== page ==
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ID Date Author Type Category Subject
12203   Mon Jun 20 16:33:09 2016 VarunUpdateElectronicsAnti-Aliasing Filter circuit schematic

Summary: The aim is to design an analog anti-aliasing (AA) filter placed before the ADC, whose function is to filter out components of the input spectrum that have frequencies higher than the Nyquist frequency. This needs to be done so that there is no contamination of aliased downconverted high-frequency signals into the ADC output. I have put down and simulated a circuit to do this, based on the spectra of a few interferometer signals that eric Provided. Attachment 1 shows such an input PSD, treated with whitening filter, before the AA. The sampling rate is 65536 Hz and hence the Nyquist freq. is 32768 Hz.

Motivation: Attachments 2 and 3 show the plot of required attenuation for various frequencies above the Nyquist. We can see a peak at 36 kHz, which will alias to about 29kHz. It will require about 70 dB attenuation here. This indicates that use of a notch filter combined with a low pass filter can be used.

Details of Schematic: Attachment 4 shows the schematic of a Boctor low pass notch filter, cascaded by a 2nd order LPF. The stopband frequency of the boctor filter can be tuned to around 36 kHz. Its main advantage for the boctor is better insensitivity to component value tolerances, use of a single op amp, and relatively independent tuning of parameters.  The various component values are calculated from here. The transfer functions for the circuit shown in attachment 4 were simulated using TINA - a spice based simulation software. The transfer function is shown in attachment 5.

A few more calculations: Attachment 6 shows the output psd after the signal has been treated with AA. Attachments 7 and 8 show the ratio of aliased downconverted signal and the unaliased signal of the output. Here, we can see that above about 13 kHz, the ratios go above -40dB, which is apparently undesirable. However, we also see from the transfer function of the filter that the gain falls to less than -20dB after about this frequency, and the aliased signals are atleast 20 dB lower than this, atleast upto about 29 kHz in attachment 7 and about 25 kHz in attachment 8. This means that the aliased signals are negligible as compared to the low frequencies even if they are not negligible as compared to the higher frequencies (above 13 kHz) into which they would get downconverted due to sampling. But these higher frequencies (above 13 kHz) themselves are small.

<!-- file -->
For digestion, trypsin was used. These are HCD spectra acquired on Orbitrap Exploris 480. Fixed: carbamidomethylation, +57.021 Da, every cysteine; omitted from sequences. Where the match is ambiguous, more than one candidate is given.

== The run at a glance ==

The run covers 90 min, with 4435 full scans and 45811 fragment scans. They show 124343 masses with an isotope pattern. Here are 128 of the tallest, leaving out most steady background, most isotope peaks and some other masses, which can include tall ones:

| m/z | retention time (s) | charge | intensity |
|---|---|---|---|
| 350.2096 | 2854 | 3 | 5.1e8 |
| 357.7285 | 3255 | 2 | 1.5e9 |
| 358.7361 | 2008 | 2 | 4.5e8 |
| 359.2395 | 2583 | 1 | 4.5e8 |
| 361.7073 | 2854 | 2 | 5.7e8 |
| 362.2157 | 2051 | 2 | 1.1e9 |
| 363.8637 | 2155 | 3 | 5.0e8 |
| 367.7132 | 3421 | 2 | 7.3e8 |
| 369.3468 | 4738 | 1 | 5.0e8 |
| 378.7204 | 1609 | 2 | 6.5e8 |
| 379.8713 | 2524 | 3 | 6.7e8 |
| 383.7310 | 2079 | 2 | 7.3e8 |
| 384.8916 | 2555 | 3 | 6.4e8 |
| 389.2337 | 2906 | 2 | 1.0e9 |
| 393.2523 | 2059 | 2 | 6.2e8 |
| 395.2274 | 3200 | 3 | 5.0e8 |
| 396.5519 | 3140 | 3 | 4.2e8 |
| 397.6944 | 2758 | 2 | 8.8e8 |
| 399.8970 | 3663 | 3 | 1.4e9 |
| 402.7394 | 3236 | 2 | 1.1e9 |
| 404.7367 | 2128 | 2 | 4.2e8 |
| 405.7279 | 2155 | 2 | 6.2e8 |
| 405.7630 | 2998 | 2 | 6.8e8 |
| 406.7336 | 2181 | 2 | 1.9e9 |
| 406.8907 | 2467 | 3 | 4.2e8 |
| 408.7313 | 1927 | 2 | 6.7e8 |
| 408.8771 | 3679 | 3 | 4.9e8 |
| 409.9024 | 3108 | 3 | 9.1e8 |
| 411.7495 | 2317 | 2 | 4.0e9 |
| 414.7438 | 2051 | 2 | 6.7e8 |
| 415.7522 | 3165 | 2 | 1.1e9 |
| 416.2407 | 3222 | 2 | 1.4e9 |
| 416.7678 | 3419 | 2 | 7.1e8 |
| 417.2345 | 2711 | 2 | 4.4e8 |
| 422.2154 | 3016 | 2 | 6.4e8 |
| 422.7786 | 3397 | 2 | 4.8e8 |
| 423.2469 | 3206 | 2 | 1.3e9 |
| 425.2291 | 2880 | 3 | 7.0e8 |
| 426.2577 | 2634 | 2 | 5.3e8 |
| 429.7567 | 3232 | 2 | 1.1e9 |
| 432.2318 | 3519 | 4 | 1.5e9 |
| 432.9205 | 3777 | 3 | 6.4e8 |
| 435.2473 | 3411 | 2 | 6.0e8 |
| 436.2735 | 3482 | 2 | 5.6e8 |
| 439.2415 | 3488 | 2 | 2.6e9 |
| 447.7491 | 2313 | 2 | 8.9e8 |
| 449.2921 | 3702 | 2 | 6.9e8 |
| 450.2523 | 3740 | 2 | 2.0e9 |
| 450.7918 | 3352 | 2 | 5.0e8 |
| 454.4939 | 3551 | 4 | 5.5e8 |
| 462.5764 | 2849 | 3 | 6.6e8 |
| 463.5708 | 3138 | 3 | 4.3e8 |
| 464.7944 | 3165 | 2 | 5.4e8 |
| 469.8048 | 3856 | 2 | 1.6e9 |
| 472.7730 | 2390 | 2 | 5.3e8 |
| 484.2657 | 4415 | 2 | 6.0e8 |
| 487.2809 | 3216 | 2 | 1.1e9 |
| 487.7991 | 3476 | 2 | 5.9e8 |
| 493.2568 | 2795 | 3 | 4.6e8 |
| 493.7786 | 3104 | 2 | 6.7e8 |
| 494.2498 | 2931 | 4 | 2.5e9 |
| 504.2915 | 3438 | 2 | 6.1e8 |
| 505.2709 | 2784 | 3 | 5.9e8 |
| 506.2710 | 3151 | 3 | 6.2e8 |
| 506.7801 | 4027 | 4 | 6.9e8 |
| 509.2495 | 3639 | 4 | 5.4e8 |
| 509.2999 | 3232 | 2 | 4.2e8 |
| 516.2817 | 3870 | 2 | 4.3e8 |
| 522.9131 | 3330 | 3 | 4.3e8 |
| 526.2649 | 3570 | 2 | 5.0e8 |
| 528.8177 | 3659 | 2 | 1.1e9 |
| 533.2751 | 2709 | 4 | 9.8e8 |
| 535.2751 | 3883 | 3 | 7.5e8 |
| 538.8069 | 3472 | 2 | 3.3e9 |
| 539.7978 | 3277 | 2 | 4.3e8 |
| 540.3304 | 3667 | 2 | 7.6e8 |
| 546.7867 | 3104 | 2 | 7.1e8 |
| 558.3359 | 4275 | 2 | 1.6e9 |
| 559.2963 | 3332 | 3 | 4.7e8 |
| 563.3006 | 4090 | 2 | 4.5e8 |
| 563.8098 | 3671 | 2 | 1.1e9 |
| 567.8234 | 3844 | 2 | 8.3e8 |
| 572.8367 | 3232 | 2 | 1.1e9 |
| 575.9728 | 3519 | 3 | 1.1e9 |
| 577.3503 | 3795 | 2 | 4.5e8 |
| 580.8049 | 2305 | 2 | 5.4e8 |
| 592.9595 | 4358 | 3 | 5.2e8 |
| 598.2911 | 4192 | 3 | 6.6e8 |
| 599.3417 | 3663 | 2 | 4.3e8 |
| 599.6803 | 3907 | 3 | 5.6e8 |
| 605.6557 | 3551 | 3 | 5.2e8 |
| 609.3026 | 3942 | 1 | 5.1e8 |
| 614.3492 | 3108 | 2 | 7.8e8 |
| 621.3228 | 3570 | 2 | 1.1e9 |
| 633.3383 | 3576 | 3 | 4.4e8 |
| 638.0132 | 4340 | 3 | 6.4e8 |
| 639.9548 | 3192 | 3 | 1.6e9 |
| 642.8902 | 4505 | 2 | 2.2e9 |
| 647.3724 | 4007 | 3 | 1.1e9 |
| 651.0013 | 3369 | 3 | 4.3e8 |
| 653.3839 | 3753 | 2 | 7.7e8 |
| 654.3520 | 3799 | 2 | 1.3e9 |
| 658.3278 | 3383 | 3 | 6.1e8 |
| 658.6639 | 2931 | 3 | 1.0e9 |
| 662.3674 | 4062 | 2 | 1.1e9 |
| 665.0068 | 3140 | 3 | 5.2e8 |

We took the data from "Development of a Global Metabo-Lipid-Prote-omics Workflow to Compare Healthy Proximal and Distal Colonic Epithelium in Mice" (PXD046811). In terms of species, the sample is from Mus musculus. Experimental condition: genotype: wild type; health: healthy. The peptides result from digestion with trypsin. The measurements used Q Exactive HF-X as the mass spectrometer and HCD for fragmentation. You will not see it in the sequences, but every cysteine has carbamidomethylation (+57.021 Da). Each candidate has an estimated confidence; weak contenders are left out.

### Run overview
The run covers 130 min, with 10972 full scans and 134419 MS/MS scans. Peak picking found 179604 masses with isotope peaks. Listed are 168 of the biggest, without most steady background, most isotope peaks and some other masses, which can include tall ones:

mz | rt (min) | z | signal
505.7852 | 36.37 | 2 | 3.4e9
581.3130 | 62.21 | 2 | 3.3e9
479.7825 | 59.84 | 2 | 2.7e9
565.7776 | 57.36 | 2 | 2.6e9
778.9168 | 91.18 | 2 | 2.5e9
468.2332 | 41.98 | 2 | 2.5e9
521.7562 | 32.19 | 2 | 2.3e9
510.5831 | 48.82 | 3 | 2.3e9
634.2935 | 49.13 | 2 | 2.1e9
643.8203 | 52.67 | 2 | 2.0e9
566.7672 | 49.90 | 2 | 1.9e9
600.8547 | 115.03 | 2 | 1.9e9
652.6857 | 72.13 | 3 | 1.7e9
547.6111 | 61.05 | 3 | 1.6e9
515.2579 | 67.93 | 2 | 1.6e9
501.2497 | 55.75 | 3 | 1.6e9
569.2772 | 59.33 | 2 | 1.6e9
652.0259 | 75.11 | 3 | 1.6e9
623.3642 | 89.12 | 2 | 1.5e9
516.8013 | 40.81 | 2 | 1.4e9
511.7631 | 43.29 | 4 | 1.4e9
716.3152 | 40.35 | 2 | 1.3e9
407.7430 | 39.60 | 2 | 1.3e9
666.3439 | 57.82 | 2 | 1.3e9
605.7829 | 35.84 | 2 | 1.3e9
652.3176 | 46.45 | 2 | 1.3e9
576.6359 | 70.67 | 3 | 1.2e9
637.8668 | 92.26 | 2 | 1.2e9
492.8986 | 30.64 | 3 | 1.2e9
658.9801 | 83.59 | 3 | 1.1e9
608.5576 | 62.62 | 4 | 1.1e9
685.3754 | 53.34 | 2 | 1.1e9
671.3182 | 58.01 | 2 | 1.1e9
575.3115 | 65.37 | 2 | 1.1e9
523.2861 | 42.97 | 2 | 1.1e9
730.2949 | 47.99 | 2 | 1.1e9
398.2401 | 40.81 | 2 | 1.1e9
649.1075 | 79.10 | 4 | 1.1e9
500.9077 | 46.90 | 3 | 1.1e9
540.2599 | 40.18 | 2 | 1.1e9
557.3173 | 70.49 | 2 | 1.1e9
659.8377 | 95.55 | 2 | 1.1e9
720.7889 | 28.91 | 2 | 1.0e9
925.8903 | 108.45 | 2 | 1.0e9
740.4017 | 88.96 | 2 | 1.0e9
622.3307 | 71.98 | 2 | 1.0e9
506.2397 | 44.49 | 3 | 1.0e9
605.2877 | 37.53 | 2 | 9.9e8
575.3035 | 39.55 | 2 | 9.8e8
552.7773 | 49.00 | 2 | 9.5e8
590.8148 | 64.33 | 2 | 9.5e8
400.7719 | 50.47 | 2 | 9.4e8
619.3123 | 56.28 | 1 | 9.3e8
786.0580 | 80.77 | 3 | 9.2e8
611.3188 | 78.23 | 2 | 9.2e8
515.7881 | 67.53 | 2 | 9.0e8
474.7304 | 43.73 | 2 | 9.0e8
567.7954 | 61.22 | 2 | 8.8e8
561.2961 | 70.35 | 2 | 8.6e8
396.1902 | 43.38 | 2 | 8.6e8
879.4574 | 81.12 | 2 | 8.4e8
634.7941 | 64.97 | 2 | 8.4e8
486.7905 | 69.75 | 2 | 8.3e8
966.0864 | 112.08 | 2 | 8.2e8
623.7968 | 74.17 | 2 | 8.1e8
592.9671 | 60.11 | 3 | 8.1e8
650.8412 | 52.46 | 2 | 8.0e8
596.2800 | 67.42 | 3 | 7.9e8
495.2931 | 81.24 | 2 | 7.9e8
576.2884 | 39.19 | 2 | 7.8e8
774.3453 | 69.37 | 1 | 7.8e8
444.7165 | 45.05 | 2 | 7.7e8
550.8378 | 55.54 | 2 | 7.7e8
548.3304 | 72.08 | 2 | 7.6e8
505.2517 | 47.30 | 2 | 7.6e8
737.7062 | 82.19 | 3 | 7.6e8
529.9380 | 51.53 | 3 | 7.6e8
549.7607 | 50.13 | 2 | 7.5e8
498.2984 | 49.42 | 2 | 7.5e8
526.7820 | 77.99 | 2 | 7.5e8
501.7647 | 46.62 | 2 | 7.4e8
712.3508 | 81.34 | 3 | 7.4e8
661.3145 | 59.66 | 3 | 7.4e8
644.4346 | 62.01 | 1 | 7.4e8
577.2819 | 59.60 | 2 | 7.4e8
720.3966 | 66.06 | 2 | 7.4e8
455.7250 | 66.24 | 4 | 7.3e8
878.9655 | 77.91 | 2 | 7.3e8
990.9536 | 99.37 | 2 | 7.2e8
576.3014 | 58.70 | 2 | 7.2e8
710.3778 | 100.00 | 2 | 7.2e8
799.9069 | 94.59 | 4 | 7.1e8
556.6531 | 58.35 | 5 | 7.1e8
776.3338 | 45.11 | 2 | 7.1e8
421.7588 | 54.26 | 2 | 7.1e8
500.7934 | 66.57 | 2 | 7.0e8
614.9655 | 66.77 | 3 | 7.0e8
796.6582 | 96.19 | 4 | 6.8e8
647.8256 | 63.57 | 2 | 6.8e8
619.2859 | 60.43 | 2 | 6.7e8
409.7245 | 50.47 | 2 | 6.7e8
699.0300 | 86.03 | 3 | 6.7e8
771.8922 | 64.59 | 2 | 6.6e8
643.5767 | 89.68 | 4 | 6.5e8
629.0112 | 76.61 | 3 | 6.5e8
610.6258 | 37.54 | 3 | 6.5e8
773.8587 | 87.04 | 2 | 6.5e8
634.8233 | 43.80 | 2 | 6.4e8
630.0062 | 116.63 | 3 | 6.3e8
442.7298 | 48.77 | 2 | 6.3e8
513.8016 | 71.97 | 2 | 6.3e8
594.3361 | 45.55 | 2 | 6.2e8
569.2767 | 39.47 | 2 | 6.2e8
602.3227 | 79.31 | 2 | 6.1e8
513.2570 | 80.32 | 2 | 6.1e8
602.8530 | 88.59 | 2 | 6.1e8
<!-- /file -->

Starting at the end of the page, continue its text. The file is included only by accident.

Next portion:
The filter overall, is 4th order. Considering this and the above discussion, I need to decide what changes to make in the existing schematic. For now, I could discuss with eric to finalize the opamp and start building the pcb board design.

Attachment 1: in.pdf
Attachment 2: 32to65att.pdf
Attachment 3: 65to98att.pdf
Attachment 4: lpf_notch.JPG
Attachment 5: lpf_notch.pdf
Attachment 6: out.pdf
Attachment 7: out_ratio1.pdf
Attachment 8: out_ratio2.pdf
12212   Wed Jun 22 14:03:42 2016 VarunUpdateElectronicsAnti-Aliasing Filter circuit schematic

I found an anti-aliasing circuit on the 40m wiki. It consists of A differential LPF made using THS4131 low noise differential op-amp (one of the main applications of which is preprocessing before the ADC), and a notch. I modified it to arrange for the desired bandwidth (about 8 kHz) and notch after the Nyquist frequency at 36 kHz. I simulated it to get the attached results:

Attachment 1: It shows the input PSD (same as the one posted in the previous elog), the filter transfer function, and The resulting output.

Attachment 2: The circuit schematic. The initial part using THS4131 is a differential LPF and the subsequent RC network is the notch.

Attachment 3: This shows the ratio of the aliased downconverted signal to the the in-band signal, representative of the contamination in each bin. Here too, the aliased signals are negligible as compared to the low frequencies but they are not negligible as compared to the higher frequencies (above 10 kHz) into which they would get downconverted due to sampling. However, here, the attenuation at 8kHz is less than 6 dB while in the previous circuit, it was about 12 dB. One problem with this circuit is at about 6kHz, there is aliased signal from the 65k to 98kHz band, but this can be taken care of by adding an LPF later.

Attachment 1: io.pdf
Attachment 2: AA.JPG
Attachment 3: ratios_v2.pdf
12239   Fri Jul 1 17:51:28 2016 PrafulSummaryElectronicsReplacing DIMM on Optimus

There has been an ongoing memory error in optimus with the following messages:

controls@optimus|~ >
Message from syslogd@optimus at Jun 30 14:57:48 ...
kernel:[1292439.705127] [Hardware Error]: Corrected error, no action required.

Message from syslogd@optimus at Jun 30 14:57:48 ...
kernel:[1292439.705174] [Hardware Error]: CPU:24 (10:4:2) MC4_STATUS[Over|CE|MiscV|-|AddrV|CECC]: 0xdc04410032080a13

Message from syslogd@optimus at Jun 30 14:57:48 ...

Message from syslogd@optimus at Jun 30 14:57:48 ...
kernel:[1292439.705264] [Hardware Error]: MC4 Error (node 6): DRAM ECC error detected on the NB.

Message from syslogd@optimus at Jun 30 14:57:48 ...
kernel:[1292439.705323] [Hardware Error]: cache level: L3/GEN, mem/io: MEM, mem-tx: RD, part-proc: RES (no timeout)

Optimus is a Sun Fire X4600 M2 Split-Plane server. Based on this message, the issue seems to be in memory controller (MC) 6, chip set row (csrow) 7, channel 0. I got this same result again after installing edac-utils and running edac-util -v, which gave me:

mc6: csrow7: mc#6csrow#7channel#0: 287 Corrected Errors